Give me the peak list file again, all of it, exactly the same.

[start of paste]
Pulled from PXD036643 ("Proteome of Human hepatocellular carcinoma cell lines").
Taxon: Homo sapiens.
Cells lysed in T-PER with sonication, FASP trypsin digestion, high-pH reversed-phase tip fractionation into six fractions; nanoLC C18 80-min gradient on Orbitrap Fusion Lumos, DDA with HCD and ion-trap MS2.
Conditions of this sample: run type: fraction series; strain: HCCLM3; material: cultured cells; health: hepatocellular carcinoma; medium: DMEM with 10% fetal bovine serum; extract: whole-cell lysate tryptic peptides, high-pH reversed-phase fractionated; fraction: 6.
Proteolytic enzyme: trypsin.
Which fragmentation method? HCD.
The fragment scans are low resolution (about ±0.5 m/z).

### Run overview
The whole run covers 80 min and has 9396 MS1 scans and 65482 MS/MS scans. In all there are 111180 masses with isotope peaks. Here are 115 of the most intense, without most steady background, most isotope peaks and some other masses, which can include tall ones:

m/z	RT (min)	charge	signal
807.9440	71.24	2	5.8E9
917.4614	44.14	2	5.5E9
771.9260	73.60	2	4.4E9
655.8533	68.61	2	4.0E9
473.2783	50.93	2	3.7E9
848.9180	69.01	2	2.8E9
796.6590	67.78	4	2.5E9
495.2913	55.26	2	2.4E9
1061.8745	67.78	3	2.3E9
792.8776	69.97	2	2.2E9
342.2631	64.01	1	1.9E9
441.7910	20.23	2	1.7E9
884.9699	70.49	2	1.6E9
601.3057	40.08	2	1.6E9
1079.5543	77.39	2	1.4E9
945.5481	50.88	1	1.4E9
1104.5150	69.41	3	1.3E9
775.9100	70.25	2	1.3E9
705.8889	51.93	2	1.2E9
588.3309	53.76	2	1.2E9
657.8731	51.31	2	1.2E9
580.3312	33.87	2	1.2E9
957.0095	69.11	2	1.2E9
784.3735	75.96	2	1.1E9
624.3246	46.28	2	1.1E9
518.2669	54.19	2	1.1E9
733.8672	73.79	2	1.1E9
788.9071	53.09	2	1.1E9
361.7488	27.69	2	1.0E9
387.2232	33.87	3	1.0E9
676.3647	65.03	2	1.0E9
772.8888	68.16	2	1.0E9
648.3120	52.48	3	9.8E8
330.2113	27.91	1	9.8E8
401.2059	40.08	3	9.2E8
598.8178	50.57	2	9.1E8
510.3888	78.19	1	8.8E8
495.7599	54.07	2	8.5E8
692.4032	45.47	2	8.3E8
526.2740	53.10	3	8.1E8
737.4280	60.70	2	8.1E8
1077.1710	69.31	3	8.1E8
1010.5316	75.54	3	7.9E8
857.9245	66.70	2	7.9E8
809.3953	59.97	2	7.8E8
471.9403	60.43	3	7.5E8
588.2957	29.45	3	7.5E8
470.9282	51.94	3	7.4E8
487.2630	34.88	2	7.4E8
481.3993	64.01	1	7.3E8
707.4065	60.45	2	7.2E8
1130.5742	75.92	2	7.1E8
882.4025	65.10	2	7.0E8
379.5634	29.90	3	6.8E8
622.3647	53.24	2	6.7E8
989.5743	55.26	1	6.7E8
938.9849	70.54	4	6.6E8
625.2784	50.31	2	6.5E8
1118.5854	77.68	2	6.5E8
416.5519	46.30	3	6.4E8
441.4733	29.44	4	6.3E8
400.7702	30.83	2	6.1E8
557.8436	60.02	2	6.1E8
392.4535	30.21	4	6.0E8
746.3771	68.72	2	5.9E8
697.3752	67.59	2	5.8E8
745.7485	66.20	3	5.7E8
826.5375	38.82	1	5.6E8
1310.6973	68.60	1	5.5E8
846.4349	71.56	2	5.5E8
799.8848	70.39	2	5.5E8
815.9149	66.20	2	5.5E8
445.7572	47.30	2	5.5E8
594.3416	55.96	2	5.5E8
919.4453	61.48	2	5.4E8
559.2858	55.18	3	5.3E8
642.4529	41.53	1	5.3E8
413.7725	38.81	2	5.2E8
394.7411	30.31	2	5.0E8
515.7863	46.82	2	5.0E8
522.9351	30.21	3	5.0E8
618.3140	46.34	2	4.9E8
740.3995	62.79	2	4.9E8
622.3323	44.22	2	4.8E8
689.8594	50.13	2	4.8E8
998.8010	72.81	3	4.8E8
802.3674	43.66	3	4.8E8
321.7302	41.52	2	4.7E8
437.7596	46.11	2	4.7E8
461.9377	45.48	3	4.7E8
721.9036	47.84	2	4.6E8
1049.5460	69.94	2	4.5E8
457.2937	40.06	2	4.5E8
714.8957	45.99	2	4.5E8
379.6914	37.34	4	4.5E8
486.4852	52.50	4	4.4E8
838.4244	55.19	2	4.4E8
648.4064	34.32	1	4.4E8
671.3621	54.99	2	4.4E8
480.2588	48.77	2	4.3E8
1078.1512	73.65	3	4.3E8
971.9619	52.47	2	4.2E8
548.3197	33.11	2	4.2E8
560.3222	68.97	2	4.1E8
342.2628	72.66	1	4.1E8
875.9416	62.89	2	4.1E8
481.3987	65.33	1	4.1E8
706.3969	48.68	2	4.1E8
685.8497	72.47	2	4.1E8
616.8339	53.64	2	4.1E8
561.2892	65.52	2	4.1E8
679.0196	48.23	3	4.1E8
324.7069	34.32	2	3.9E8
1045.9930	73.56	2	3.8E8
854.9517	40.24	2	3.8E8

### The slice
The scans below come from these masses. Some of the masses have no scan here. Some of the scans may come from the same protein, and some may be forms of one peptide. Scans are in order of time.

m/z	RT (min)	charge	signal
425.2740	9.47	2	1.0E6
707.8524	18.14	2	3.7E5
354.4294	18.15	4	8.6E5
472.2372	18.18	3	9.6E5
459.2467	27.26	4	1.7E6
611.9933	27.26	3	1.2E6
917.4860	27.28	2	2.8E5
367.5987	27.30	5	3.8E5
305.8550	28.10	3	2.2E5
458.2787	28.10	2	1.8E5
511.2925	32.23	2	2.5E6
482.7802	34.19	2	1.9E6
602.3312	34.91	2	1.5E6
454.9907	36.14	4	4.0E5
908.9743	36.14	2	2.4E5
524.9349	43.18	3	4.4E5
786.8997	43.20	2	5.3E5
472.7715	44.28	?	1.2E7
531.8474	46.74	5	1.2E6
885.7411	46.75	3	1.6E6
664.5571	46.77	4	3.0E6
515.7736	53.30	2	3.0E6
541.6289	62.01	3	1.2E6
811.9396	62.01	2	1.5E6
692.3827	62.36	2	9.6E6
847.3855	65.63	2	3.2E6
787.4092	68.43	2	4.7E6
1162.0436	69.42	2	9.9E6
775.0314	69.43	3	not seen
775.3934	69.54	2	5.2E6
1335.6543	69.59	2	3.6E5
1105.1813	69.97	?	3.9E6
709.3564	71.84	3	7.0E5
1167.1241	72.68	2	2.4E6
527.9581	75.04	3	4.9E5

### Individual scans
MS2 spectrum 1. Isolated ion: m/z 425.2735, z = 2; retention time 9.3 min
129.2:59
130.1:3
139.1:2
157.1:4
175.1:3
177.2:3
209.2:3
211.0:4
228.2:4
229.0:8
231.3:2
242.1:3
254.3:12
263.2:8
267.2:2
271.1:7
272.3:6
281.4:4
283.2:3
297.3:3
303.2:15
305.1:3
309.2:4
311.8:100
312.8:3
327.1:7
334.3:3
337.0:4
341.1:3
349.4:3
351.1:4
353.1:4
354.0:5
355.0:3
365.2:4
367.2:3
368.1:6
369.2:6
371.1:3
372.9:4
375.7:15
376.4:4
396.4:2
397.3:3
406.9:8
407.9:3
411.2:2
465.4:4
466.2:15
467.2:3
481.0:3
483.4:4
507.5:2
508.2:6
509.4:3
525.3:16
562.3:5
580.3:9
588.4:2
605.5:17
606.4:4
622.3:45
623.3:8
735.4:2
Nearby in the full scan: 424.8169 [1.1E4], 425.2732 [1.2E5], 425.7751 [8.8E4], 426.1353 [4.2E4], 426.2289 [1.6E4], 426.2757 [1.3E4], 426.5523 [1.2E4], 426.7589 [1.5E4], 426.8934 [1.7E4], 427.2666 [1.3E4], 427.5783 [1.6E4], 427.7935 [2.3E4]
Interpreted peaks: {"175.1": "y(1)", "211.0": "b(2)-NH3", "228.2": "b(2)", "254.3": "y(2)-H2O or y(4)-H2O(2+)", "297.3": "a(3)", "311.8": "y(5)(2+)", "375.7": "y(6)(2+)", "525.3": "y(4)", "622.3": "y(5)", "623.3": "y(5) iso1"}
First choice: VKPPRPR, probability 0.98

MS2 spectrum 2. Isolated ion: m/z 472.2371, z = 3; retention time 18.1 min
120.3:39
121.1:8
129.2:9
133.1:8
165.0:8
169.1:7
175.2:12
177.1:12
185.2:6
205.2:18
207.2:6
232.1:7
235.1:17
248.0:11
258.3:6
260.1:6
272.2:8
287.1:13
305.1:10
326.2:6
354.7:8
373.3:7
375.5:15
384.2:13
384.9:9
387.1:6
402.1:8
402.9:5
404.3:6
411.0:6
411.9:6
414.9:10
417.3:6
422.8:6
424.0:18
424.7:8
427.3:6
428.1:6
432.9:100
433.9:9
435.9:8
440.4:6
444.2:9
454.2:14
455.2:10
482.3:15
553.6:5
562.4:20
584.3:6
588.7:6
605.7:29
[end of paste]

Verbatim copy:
Pulled from PXD036643 ("Proteome of Human hepatocellular carcinoma cell lines").
Taxon: Homo sapiens.
Cells lysed in T-PER with sonication, FASP trypsin digestion, high-pH reversed-phase tip fractionation into six fractions; nanoLC C18 80-min gradient on Orbitrap Fusion Lumos, DDA with HCD and ion-trap MS2.
Conditions of this sample: run type: fraction series; strain: HCCLM3; material: cultured cells; health: hepatocellular carcinoma; medium: DMEM with 10% fetal bovine serum; extract: whole-cell lysate tryptic peptides, high-pH reversed-phase fractionated; fraction: 6.
Proteolytic enzyme: trypsin.
Which fragmentation method? HCD.
The fragment scans are low resolution (about ±0.5 m/z).

### Run overview
The whole run covers 80 min and has 9396 MS1 scans and 65482 MS/MS scans. In all there are 111180 masses with isotope peaks. Here are 115 of the most intense, without most steady background, most isotope peaks and some other masses, which can include tall ones:

m/z	RT (min)	charge	signal
807.9440	71.24	2	5.8E9
917.4614	44.14	2	5.5E9
771.9260	73.60	2	4.4E9
655.8533	68.61	2	4.0E9
473.2783	50.93	2	3.7E9
848.9180	69.01	2	2.8E9
796.6590	67.78	4	2.5E9
495.2913	55.26	2	2.4E9
1061.8745	67.78	3	2.3E9
792.8776	69.97	2	2.2E9
342.2631	64.01	1	1.9E9
441.7910	20.23	2	1.7E9
884.9699	70.49	2	1.6E9
601.3057	40.08	2	1.6E9
1079.5543	77.39	2	1.4E9
945.5481	50.88	1	1.4E9
1104.5150	69.41	3	1.3E9
775.9100	70.25	2	1.3E9
705.8889	51.93	2	1.2E9
588.3309	53.76	2	1.2E9
657.8731	51.31	2	1.2E9
580.3312	33.87	2	1.2E9
957.0095	69.11	2	1.2E9
784.3735	75.96	2	1.1E9
624.3246	46.28	2	1.1E9
518.2669	54.19	2	1.1E9
733.8672	73.79	2	1.1E9
788.9071	53.09	2	1.1E9
361.7488	27.69	2	1.0E9
387.2232	33.87	3	1.0E9
676.3647	65.03	2	1.0E9
772.8888	68.16	2	1.0E9
648.3120	52.48	3	9.8E8
330.2113	27.91	1	9.8E8
401.2059	40.08	3	9.2E8
598.8178	50.57	2	9.1E8
510.3888	78.19	1	8.8E8
495.7599	54.07	2	8.5E8
692.4032	45.47	2	8.3E8
526.2740	53.10	3	8.1E8
737.4280	60.70	2	8.1E8
1077.1710	69.31	3	8.1E8
1010.5316	75.54	3	7.9E8
857.9245	66.70	2	7.9E8
809.3953	59.97	2	7.8E8
471.9403	60.43	3	7.5E8
588.2957	29.45	3	7.5E8
470.9282	51.94	3	7.4E8
487.2630	34.88	2	7.4E8
481.3993	64.01	1	7.3E8
707.4065	60.45	2	7.2E8
1130.5742	75.92	2	7.1E8
882.4025	65.10	2	7.0E8
379.5634	29.90	3	6.8E8
622.3647	53.24	2	6.7E8
989.5743	55.26	1	6.7E8
938.9849	70.54	4	6.6E8
625.2784	50.31	2	6.5E8
1118.5854	77.68	2	6.5E8
416.5519	46.30	3	6.4E8
441.4733	29.44	4	6.3E8
400.7702	30.83	2	6.1E8
557.8436	60.02	2	6.1E8
392.4535	30.21	4	6.0E8
746.3771	68.72	2	5.9E8
697.3752	67.59	2	5.8E8
745.7485	66.20	3	5.7E8
826.5375	38.82	1	5.6E8
1310.6973	68.60	1	5.5E8
846.4349	71.56	2	5.5E8
799.8848	70.39	2	5.5E8
815.9149	66.20	2	5.5E8
445.7572	47.30	2	5.5E8
594.3416	55.96	2	5.5E8
919.4453	61.48	2	5.4E8
559.2858	55.18	3	5.3E8
642.4529	41.53	1	5.3E8
413.7725	38.81	2	5.2E8
394.7411	30.31	2	5.0E8
515.7863	46.82	2	5.0E8
522.9351	30.21	3	5.0E8
618.3140	46.34	2	4.9E8
740.3995	62.79	2	4.9E8
622.3323	44.22	2	4.8E8
689.8594	50.13	2	4.8E8
998.8010	72.81	3	4.8E8
802.3674	43.66	3	4.8E8
321.7302	41.52	2	4.7E8
437.7596	46.11	2	4.7E8
461.9377	45.48	3	4.7E8
721.9036	47.84	2	4.6E8
1049.5460	69.94	2	4.5E8
457.2937	40.06	2	4.5E8
714.8957	45.99	2	4.5E8
379.6914	37.34	4	4.5E8
486.4852	52.50	4	4.4E8
838.4244	55.19	2	4.4E8
648.4064	34.32	1	4.4E8
671.3621	54.99	2	4.4E8
480.2588	48.77	2	4.3E8
1078.1512	73.65	3	4.3E8
971.9619	52.47	2	4.2E8
548.3197	33.11	2	4.2E8
560.3222	68.97	2	4.1E8
342.2628	72.66	1	4.1E8
875.9416	62.89	2	4.1E8
481.3987	65.33	1	4.1E8
706.3969	48.68	2	4.1E8
685.8497	72.47	2	4.1E8
616.8339	53.64	2	4.1E8
561.2892	65.52	2	4.1E8
679.0196	48.23	3	4.1E8
324.7069	34.32	2	3.9E8
1045.9930	73.56	2	3.8E8
854.9517	40.24	2	3.8E8

### The slice
The scans below come from these masses. Some of the masses have no scan here. Some of the scans may come from the same protein, and some may be forms of one peptide. Scans are in order of time.

m/z	RT (min)	charge	signal
425.2740	9.47	2	1.0E6
707.8524	18.14	2	3.7E5
354.4294	18.15	4	8.6E5
472.2372	18.18	3	9.6E5
459.2467	27.26	4	1.7E6
611.9933	27.26	3	1.2E6
917.4860	27.28	2	2.8E5
367.5987	27.30	5	3.8E5
305.8550	28.10	3	2.2E5
458.2787	28.10	2	1.8E5
511.2925	32.23	2	2.5E6
482.7802	34.19	2	1.9E6
602.3312	34.91	2	1.5E6
454.9907	36.14	4	4.0E5
908.9743	36.14	2	2.4E5
524.9349	43.18	3	4.4E5
786.8997	43.20	2	5.3E5
472.7715	44.28	?	1.2E7
531.8474	46.74	5	1.2E6
885.7411	46.75	3	1.6E6
664.5571	46.77	4	3.0E6
515.7736	53.30	2	3.0E6
541.6289	62.01	3	1.2E6
811.9396	62.01	2	1.5E6
692.3827	62.36	2	9.6E6
847.3855	65.63	2	3.2E6
787.4092	68.43	2	4.7E6
1162.0436	69.42	2	9.9E6
775.0314	69.43	3	not seen
775.3934	69.54	2	5.2E6
1335.6543	69.59	2	3.6E5
1105.1813	69.97	?	3.9E6
709.3564	71.84	3	7.0E5
1167.1241	72.68	2	2.4E6
527.9581	75.04	3	4.9E5

### Individual scans
MS2 spectrum 1. Isolated ion: m/z 425.2735, z = 2; retention time 9.3 min
129.2:59
130.1:3
139.1:2
157.1:4
175.1:3
177.2:3
209.2:3
211.0:4
228.2:4
229.0:8
231.3:2
242.1:3
254.3:12
263.2:8
267.2:2
271.1:7
272.3:6
281.4:4
283.2:3
297.3:3
303.2:15
305.1:3
309.2:4
311.8:100
312.8:3
327.1:7
334.3:3
337.0:4
341.1:3
349.4:3
351.1:4
353.1:4
354.0:5
355.0:3
365.2:4
367.2:3
368.1:6
369.2:6
371.1:3
372.9:4
375.7:15
376.4:4
396.4:2
397.3:3
406.9:8
407.9:3
411.2:2
465.4:4
466.2:15
467.2:3
481.0:3
483.4:4
507.5:2
508.2:6
509.4:3
525.3:16
562.3:5
580.3:9
588.4:2
605.5:17
606.4:4
622.3:45
623.3:8
735.4:2
Nearby in the full scan: 424.8169 [1.1E4], 425.2732 [1.2E5], 425.7751 [8.8E4], 426.1353 [4.2E4], 426.2289 [1.6E4], 426.2757 [1.3E4], 426.5523 [1.2E4], 426.7589 [1.5E4], 426.8934 [1.7E4], 427.2666 [1.3E4], 427.5783 [1.6E4], 427.7935 [2.3E4]
Interpreted peaks: {"175.1": "y(1)", "211.0": "b(2)-NH3", "228.2": "b(2)", "254.3": "y(2)-H2O or y(4)-H2O(2+)", "297.3": "a(3)", "311.8": "y(5)(2+)", "375.7": "y(6)(2+)", "525.3": "y(4)", "622.3": "y(5)", "623.3": "y(5) iso1"}
First choice: VKPPRPR, probability 0.98

MS2 spectrum 2. Isolated ion: m/z 472.2371, z = 3; retention time 18.1 min
120.3:39
121.1:8
129.2:9
133.1:8
165.0:8
169.1:7
175.2:12
177.1:12
185.2:6
205.2:18
207.2:6
232.1:7
235.1:17
248.0:11
258.3:6
260.1:6
272.2:8
287.1:13
305.1:10
326.2:6
354.7:8
373.3:7
375.5:15
384.2:13
384.9:9
387.1:6
402.1:8
402.9:5
404.3:6
411.0:6
411.9:6
414.9:10
417.3:6
422.8:6
424.0:18
424.7:8
427.3:6
428.1:6
432.9:100
433.9:9
435.9:8
440.4:6
444.2:9
454.2:14
455.2:10
482.3:15
553.6:5
562.4:20
584.3:6
588.7:6
605.7:29